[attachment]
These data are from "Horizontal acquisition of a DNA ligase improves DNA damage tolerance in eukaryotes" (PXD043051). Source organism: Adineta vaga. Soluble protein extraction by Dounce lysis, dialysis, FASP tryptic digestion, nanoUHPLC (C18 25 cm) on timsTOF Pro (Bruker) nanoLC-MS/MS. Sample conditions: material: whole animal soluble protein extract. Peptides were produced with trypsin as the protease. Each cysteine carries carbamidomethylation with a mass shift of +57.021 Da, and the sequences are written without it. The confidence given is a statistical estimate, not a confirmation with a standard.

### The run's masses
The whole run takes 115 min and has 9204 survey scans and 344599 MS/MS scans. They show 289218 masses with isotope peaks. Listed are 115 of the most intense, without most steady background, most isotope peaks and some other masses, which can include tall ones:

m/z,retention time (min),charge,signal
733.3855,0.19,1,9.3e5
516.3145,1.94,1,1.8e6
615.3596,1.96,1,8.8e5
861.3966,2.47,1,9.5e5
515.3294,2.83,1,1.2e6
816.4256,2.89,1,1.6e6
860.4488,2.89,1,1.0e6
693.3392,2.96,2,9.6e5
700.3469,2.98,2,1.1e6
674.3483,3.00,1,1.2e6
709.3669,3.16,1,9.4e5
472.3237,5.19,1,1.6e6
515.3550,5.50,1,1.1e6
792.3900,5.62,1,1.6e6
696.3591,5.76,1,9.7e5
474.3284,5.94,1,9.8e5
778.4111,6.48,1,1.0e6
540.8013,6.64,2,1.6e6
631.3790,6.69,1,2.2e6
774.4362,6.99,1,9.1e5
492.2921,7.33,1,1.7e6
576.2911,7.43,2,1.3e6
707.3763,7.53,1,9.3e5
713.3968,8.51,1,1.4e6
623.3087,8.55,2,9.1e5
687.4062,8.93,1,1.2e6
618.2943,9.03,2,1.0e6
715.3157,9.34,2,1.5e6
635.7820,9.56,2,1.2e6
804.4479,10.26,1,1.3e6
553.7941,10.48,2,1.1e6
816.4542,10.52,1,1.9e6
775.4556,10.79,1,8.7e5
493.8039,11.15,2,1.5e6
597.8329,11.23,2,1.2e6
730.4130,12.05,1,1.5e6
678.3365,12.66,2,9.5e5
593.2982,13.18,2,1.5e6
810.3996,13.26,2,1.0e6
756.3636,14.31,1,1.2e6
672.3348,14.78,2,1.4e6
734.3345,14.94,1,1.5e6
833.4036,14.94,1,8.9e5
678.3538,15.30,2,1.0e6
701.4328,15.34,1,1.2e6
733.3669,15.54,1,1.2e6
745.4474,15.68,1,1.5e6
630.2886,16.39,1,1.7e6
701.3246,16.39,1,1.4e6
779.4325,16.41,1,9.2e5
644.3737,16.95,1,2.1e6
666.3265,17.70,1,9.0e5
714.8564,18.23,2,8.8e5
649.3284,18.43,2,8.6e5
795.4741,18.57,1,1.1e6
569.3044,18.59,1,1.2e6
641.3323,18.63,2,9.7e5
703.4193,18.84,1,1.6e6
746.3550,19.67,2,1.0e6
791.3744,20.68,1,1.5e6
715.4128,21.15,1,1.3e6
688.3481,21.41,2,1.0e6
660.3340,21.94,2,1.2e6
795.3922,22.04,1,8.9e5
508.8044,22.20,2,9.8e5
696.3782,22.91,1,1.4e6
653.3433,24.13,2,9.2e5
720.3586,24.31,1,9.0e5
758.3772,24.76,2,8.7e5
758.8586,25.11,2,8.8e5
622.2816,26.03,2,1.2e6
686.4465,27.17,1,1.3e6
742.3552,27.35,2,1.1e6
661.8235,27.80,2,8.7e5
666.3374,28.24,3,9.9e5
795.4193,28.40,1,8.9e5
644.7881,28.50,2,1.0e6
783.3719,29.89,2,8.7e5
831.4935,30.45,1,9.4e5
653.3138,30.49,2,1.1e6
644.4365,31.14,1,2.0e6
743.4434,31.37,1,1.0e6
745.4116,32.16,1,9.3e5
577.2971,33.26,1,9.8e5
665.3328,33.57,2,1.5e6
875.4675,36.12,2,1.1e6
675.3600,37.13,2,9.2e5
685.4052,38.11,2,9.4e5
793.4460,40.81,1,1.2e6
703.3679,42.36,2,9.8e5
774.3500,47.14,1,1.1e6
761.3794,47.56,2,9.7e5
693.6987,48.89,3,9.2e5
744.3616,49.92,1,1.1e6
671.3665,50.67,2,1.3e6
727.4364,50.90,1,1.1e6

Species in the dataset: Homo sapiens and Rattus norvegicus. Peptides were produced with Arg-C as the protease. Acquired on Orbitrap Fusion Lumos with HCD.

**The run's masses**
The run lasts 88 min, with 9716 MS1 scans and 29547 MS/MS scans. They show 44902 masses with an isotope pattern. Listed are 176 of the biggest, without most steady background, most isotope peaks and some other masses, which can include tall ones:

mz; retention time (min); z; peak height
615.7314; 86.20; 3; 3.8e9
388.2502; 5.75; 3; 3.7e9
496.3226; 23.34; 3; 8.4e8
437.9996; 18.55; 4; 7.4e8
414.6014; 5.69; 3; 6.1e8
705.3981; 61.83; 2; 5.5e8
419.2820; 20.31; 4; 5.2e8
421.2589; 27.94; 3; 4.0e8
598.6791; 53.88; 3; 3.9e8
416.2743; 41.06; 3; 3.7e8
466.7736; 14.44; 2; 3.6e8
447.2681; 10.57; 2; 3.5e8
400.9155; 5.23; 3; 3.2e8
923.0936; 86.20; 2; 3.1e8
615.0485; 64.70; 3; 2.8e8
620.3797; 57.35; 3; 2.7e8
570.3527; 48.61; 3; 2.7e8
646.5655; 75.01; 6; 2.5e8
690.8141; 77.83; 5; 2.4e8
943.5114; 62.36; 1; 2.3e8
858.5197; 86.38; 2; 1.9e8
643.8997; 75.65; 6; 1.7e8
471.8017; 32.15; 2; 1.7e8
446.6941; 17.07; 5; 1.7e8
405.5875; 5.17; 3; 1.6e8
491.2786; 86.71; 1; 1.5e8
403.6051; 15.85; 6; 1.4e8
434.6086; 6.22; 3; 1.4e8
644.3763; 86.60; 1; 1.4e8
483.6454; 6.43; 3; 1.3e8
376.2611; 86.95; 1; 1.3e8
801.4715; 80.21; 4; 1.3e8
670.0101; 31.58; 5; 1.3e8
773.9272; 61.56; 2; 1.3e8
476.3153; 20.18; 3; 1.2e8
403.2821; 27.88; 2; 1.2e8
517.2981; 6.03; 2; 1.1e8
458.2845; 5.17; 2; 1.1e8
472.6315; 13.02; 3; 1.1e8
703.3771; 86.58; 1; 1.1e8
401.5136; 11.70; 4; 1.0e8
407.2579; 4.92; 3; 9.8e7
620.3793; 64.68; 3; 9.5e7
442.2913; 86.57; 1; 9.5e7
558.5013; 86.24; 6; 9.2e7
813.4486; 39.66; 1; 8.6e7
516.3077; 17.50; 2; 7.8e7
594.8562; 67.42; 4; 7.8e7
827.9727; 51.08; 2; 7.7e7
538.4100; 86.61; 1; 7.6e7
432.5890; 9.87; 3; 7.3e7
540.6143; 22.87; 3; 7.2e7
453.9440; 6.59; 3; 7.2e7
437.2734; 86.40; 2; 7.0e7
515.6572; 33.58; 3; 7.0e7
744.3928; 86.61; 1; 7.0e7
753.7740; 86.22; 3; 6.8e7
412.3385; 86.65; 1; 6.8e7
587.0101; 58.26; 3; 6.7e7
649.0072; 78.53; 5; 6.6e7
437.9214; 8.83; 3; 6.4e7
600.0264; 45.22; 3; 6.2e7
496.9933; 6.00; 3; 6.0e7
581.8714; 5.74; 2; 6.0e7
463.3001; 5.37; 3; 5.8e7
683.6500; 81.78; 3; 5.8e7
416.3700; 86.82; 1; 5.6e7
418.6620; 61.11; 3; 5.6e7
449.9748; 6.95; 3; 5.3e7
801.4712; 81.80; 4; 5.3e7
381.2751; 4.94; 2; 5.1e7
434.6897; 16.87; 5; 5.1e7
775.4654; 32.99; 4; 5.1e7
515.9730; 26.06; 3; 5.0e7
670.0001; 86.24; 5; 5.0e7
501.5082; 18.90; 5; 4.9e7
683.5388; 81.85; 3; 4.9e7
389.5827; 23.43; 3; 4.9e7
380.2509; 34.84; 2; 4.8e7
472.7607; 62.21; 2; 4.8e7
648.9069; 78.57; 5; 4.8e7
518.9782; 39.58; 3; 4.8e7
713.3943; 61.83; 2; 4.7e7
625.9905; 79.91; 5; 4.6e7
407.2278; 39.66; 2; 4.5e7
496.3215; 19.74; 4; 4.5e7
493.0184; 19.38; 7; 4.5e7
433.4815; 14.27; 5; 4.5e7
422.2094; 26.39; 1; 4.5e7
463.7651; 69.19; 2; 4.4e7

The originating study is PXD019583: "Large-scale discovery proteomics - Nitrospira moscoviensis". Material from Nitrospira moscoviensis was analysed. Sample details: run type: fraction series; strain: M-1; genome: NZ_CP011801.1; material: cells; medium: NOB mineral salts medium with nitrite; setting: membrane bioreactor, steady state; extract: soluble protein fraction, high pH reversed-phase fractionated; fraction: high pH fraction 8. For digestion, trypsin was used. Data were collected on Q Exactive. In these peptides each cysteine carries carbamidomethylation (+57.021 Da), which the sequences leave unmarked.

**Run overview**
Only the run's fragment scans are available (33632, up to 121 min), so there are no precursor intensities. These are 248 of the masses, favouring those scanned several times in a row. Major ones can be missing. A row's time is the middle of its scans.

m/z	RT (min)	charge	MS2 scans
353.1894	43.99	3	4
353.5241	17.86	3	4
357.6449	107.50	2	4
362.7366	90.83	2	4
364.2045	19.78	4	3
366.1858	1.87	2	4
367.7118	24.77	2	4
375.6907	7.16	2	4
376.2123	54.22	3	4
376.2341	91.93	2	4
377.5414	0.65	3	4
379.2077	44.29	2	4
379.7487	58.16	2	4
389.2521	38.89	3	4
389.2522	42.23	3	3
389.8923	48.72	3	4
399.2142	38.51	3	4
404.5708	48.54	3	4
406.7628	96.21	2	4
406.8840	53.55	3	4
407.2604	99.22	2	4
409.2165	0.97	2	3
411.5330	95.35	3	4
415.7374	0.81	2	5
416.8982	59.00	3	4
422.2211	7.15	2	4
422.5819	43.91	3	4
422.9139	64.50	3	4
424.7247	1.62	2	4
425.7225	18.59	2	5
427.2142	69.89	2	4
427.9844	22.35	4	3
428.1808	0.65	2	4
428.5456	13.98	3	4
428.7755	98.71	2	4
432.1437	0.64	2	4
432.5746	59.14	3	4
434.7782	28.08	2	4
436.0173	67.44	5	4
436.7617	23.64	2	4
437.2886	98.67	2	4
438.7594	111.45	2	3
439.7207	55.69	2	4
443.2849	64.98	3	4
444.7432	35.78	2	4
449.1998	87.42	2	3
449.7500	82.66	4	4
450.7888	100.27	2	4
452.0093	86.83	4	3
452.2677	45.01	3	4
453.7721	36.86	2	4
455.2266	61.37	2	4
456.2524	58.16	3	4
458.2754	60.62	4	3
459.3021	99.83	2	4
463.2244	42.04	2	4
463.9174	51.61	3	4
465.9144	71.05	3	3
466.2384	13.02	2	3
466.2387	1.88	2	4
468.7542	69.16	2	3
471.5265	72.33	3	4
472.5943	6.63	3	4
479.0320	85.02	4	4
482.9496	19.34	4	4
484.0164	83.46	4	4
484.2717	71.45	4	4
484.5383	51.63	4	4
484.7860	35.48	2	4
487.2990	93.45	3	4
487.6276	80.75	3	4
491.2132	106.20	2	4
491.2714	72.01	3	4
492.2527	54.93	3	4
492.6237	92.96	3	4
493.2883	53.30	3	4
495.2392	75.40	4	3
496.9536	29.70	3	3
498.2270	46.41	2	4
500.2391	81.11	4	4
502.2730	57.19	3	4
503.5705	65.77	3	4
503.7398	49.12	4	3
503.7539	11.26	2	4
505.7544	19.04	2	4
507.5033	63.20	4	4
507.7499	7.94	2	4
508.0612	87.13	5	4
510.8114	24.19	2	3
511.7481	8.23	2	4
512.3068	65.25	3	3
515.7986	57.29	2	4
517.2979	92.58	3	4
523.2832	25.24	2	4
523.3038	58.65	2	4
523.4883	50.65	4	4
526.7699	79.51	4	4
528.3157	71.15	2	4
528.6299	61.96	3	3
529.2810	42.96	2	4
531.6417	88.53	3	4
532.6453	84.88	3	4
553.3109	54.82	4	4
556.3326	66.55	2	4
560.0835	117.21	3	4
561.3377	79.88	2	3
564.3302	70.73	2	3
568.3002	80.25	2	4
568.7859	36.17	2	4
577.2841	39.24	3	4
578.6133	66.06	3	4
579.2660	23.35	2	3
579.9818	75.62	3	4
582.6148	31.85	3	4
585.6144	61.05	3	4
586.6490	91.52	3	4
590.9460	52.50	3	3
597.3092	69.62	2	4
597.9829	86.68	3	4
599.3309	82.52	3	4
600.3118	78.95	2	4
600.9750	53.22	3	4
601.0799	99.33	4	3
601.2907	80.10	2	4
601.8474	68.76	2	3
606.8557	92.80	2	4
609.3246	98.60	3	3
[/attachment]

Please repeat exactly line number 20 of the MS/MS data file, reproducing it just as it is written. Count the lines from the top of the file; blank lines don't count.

474.3284,5.94,1,9.8e5